Who ever would have though we would be clamoring to see Rick Moranis, Mel Brooks and John Candy in hi-definition? Yet, it comes off well. There is too much side-splitting dialogue in the film to even begin to relay the moments in this review, and I have too many favorite moments to even begin to try sharing even these scenes. The comedic timing never misses a beat, Colonel Sanders (George Wyner) and Dark Helmet were spot on all the way from start to finish. The team of John Candy and Bill Pullman created a one of a kind duo. Brooks reveals in the special features that Moranis and Candy ad libbed and had a large hand in the creative process, creating moments that made the film what it was. Hearing Brooks talk about Candy makes me sad that an entire generation missed the opportunity to see any new creations by this comic king. He brings this sentiment home with his commentary regarding how the pain of going through playing Yogurt was worth it, because we won’t be here forever, but the laughs will. After films like Blazing Saddles, Young Frankenstein and High Anxiety this was the only genre Mel Brooks hadn’t conquered and Star Wars gave him what he needed to take down Science Fiction. How Brooks broke through the seriousness and overprotective nature that George Lucas had for his film I will never know, but some of his strategic moves are revealed in the special features, and if you didn’t already know this, the man is pure genius. If you are any kind of Mel Brooks or comedy fan, this Blu-ray is for you.
- Force Yourself! Space Balls and the Skroobing of Sci-Fi gives us Mel Brooks’ first hand account of how and why Star Wars, Star Trek and the like needed to be brought down, saying “I was looking for another genre to destroy, and there it was (Star Wars)”. His commentary, particularly on his interaction with George Lucas was fun to hear. If you’re curious as to how the film came about, your questions will be answered here.
- Audio Commentary with Mel Brooks is, of course invaluable and comical.
- Spaceballs: The Documentary brings forth some interesting trivia and we get to learn about everyone’s experience, allowing us the opportunity to be even more jealous of their chance to work with Mel Brooks than we started. Not loving how it was shot, but the content is more of my concern here.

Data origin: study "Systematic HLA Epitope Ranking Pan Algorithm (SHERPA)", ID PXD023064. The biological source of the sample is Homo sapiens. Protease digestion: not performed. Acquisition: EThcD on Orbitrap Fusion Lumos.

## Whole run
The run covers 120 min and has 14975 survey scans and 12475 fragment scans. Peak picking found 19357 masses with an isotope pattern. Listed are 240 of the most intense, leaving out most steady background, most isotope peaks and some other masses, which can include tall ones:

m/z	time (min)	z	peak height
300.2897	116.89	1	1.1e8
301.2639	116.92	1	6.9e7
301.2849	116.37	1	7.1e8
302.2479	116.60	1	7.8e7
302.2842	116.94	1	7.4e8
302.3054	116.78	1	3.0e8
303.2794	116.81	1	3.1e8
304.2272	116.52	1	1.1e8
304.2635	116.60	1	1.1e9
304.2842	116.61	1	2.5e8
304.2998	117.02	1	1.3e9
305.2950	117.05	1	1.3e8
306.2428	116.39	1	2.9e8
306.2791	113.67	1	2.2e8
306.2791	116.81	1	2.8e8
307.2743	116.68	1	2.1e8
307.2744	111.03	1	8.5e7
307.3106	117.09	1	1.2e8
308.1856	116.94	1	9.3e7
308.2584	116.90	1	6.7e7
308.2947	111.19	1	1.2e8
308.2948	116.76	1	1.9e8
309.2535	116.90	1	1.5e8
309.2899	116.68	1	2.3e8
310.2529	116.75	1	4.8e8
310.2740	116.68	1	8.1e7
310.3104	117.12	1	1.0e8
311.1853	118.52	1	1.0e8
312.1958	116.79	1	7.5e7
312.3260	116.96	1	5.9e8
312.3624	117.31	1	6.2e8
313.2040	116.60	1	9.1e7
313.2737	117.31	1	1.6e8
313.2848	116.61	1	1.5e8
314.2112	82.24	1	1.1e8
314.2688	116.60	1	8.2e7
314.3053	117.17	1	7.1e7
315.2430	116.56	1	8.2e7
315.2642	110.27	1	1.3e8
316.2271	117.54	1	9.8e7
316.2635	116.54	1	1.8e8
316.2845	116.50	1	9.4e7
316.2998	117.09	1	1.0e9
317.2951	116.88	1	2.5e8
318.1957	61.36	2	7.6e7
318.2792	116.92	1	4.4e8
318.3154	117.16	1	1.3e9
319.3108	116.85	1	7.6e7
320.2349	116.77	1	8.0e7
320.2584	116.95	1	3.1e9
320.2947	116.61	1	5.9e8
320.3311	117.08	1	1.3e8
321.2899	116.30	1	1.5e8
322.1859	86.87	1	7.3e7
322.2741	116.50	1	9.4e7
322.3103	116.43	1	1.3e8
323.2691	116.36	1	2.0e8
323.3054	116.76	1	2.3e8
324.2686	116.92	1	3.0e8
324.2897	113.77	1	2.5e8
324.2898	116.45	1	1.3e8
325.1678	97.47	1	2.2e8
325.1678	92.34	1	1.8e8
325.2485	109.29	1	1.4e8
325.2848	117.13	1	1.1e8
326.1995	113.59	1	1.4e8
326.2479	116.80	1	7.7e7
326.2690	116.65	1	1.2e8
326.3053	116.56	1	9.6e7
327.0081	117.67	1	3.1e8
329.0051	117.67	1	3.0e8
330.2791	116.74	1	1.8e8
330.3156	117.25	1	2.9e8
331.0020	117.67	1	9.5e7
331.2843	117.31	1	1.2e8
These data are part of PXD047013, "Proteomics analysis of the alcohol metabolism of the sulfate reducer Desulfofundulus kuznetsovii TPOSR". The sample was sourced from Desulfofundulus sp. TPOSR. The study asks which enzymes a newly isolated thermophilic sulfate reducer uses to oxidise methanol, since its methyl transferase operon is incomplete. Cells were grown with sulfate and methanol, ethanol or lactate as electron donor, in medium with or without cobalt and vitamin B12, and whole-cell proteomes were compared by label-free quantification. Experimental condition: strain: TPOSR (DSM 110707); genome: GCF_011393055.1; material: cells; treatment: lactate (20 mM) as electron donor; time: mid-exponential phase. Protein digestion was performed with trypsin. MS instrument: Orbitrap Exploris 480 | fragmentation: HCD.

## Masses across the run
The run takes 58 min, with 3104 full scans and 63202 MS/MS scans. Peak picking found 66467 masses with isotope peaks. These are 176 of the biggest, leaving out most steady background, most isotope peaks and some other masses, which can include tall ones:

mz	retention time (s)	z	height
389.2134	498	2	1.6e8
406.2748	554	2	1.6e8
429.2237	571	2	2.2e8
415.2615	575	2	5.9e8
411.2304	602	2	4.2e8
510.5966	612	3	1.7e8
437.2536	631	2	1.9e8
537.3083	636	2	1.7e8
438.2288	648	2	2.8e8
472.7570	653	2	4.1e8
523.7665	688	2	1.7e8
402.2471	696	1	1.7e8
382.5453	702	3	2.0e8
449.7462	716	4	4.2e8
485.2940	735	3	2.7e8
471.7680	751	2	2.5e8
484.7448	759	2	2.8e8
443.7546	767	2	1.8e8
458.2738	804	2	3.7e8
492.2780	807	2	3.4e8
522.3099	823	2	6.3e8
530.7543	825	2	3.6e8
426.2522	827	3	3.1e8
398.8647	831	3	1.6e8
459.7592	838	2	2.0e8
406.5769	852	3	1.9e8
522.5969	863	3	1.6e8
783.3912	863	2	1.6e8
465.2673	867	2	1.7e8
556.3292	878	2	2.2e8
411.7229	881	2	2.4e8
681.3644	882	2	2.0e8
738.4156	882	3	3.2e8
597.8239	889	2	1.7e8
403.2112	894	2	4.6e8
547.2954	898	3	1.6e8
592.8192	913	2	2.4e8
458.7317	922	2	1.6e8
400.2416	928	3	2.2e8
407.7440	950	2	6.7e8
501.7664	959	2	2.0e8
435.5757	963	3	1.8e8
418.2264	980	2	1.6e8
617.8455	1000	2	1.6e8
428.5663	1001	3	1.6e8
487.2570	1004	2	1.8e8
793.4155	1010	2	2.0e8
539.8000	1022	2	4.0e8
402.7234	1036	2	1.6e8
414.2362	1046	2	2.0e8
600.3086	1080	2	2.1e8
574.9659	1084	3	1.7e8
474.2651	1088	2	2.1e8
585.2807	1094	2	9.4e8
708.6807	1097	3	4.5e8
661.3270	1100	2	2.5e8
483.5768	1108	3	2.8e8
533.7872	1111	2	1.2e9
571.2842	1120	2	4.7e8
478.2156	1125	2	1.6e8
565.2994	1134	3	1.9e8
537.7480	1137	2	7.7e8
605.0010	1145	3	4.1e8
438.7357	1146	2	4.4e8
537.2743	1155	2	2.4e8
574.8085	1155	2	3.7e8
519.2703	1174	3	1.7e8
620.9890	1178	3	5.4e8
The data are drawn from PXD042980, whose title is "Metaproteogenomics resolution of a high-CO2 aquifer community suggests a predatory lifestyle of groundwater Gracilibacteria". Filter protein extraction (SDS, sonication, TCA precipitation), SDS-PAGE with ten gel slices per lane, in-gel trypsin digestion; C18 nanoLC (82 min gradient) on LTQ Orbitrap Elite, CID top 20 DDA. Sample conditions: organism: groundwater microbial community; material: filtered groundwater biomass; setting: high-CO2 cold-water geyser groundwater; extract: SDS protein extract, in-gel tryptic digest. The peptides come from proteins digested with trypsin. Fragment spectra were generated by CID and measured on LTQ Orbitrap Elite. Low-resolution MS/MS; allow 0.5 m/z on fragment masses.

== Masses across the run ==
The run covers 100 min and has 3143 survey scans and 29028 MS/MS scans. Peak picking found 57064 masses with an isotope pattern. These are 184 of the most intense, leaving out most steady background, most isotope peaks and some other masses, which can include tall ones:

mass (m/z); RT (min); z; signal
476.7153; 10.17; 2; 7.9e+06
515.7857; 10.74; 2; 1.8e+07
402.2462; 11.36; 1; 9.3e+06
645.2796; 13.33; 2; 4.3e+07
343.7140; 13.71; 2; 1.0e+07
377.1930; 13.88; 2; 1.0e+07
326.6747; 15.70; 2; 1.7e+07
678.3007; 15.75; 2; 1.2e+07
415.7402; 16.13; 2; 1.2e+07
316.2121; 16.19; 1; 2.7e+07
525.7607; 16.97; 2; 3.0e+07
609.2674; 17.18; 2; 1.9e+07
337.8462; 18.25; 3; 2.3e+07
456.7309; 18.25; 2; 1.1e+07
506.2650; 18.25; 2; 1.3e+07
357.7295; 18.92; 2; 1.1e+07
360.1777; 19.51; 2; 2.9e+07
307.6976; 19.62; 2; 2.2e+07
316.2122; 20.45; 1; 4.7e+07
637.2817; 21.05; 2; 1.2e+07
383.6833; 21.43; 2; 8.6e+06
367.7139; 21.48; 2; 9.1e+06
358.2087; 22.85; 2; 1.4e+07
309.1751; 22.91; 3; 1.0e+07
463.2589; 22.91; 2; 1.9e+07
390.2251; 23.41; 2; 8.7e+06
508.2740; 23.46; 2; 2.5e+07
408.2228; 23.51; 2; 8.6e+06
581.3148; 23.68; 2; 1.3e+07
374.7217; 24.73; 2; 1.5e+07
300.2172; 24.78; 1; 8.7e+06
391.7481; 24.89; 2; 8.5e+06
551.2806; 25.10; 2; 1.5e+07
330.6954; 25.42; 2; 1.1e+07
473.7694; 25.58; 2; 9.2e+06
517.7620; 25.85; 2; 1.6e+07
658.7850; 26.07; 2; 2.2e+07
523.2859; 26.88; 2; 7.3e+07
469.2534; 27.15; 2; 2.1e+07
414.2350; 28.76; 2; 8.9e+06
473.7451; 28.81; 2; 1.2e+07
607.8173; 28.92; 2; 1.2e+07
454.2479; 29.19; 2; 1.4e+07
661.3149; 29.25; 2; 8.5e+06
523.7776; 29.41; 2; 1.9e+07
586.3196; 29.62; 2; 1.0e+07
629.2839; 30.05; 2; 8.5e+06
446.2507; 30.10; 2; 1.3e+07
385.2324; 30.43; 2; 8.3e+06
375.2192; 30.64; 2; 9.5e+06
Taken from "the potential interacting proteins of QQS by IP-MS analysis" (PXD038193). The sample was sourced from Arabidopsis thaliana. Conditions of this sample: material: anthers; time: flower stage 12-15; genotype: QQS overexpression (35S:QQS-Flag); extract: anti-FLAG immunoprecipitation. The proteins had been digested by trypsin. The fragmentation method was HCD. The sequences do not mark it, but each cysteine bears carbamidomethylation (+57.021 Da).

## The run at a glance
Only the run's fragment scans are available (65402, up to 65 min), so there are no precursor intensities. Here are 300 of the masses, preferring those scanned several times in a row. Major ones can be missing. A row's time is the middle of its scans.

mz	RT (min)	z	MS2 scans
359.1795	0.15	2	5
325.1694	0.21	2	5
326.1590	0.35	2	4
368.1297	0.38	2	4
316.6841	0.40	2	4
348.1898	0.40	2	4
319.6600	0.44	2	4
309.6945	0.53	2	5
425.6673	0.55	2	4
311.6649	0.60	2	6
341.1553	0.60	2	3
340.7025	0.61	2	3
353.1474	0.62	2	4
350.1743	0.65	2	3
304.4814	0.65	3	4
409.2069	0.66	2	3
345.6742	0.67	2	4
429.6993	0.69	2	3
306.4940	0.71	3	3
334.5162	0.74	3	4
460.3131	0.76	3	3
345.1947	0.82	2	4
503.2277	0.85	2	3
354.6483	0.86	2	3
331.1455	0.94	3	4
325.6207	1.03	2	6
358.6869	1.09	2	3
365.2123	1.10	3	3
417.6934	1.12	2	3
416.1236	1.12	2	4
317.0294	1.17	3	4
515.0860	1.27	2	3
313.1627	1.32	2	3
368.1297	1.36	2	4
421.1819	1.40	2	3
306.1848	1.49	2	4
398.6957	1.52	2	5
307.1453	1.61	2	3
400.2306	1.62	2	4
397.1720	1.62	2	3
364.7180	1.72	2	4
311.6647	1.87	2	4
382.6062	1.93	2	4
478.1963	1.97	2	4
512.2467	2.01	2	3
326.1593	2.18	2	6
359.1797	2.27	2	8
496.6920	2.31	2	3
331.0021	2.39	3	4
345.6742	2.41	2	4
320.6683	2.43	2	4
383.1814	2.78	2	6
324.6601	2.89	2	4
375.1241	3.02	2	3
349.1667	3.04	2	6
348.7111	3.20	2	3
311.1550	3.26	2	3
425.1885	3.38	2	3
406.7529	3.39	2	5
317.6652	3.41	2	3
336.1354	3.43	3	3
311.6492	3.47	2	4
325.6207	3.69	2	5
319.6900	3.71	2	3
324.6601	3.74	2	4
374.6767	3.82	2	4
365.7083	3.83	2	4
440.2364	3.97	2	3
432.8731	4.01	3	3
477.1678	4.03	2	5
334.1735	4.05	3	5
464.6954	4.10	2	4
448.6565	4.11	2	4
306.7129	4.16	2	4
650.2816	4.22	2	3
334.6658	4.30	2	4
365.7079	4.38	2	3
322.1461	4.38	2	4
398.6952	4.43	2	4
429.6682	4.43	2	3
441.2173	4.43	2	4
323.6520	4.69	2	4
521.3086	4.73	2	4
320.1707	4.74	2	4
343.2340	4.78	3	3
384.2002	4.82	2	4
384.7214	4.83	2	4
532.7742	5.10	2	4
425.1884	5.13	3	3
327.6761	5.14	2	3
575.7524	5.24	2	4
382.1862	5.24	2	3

- In Conversation: Mel Brooks and Thomas Meehan is a fun back and forth shot in a much more casual nature. I love the interaction between the two men. It makes you wonder how much of the other commentary you’ve heard is true or made up in Brooks’ head or a big joke that only he is in on.
- John Candy: Comic Spirit made my heart hurt. I love everything this man was ever a part of and this tribute to him is just wonderful. We get to follow him from his start in the genius Second City improv group, which evolved into SCTV all the way to his breakout role in Splash to Spaceballs and beyond. I found myself tearing up with everyone that spoke of him at the end of the documentary.
- Watch the Movie in Ludicrous Speed reminds me of a moment I had when I accidentally borrowed a copy of E.T. that was in Spanish and we kept play the famous “E.T. phone home” line and laughing and laughing at “E.T. telephono mi casa”. Unfortunately it doesn’t elicit quite the same laughs due to how digitized it is, but it was a good thought.
- Still Galleries are just that, still galleries. There are some great behind the scenes shots.
Watching these was much fun, “Where are the balls?!”
- Film Flubs: These weren’t set up to run back to back and were too short for me to want to play each one at a time, not very exciting stuff.
- Storyboard-Film Comparison is again, just that.
The special features on this Blu-ray make it more than worth the investment. This is the kind of content that so many of these releases are missing. Everything you have ever wondered about Spaceballs, Mel Brooks, John Candy and the like is touched on somewhere in these extras.
All in all, I thoroughly enjoyed the Blu-ray experience, the extras and the film once again.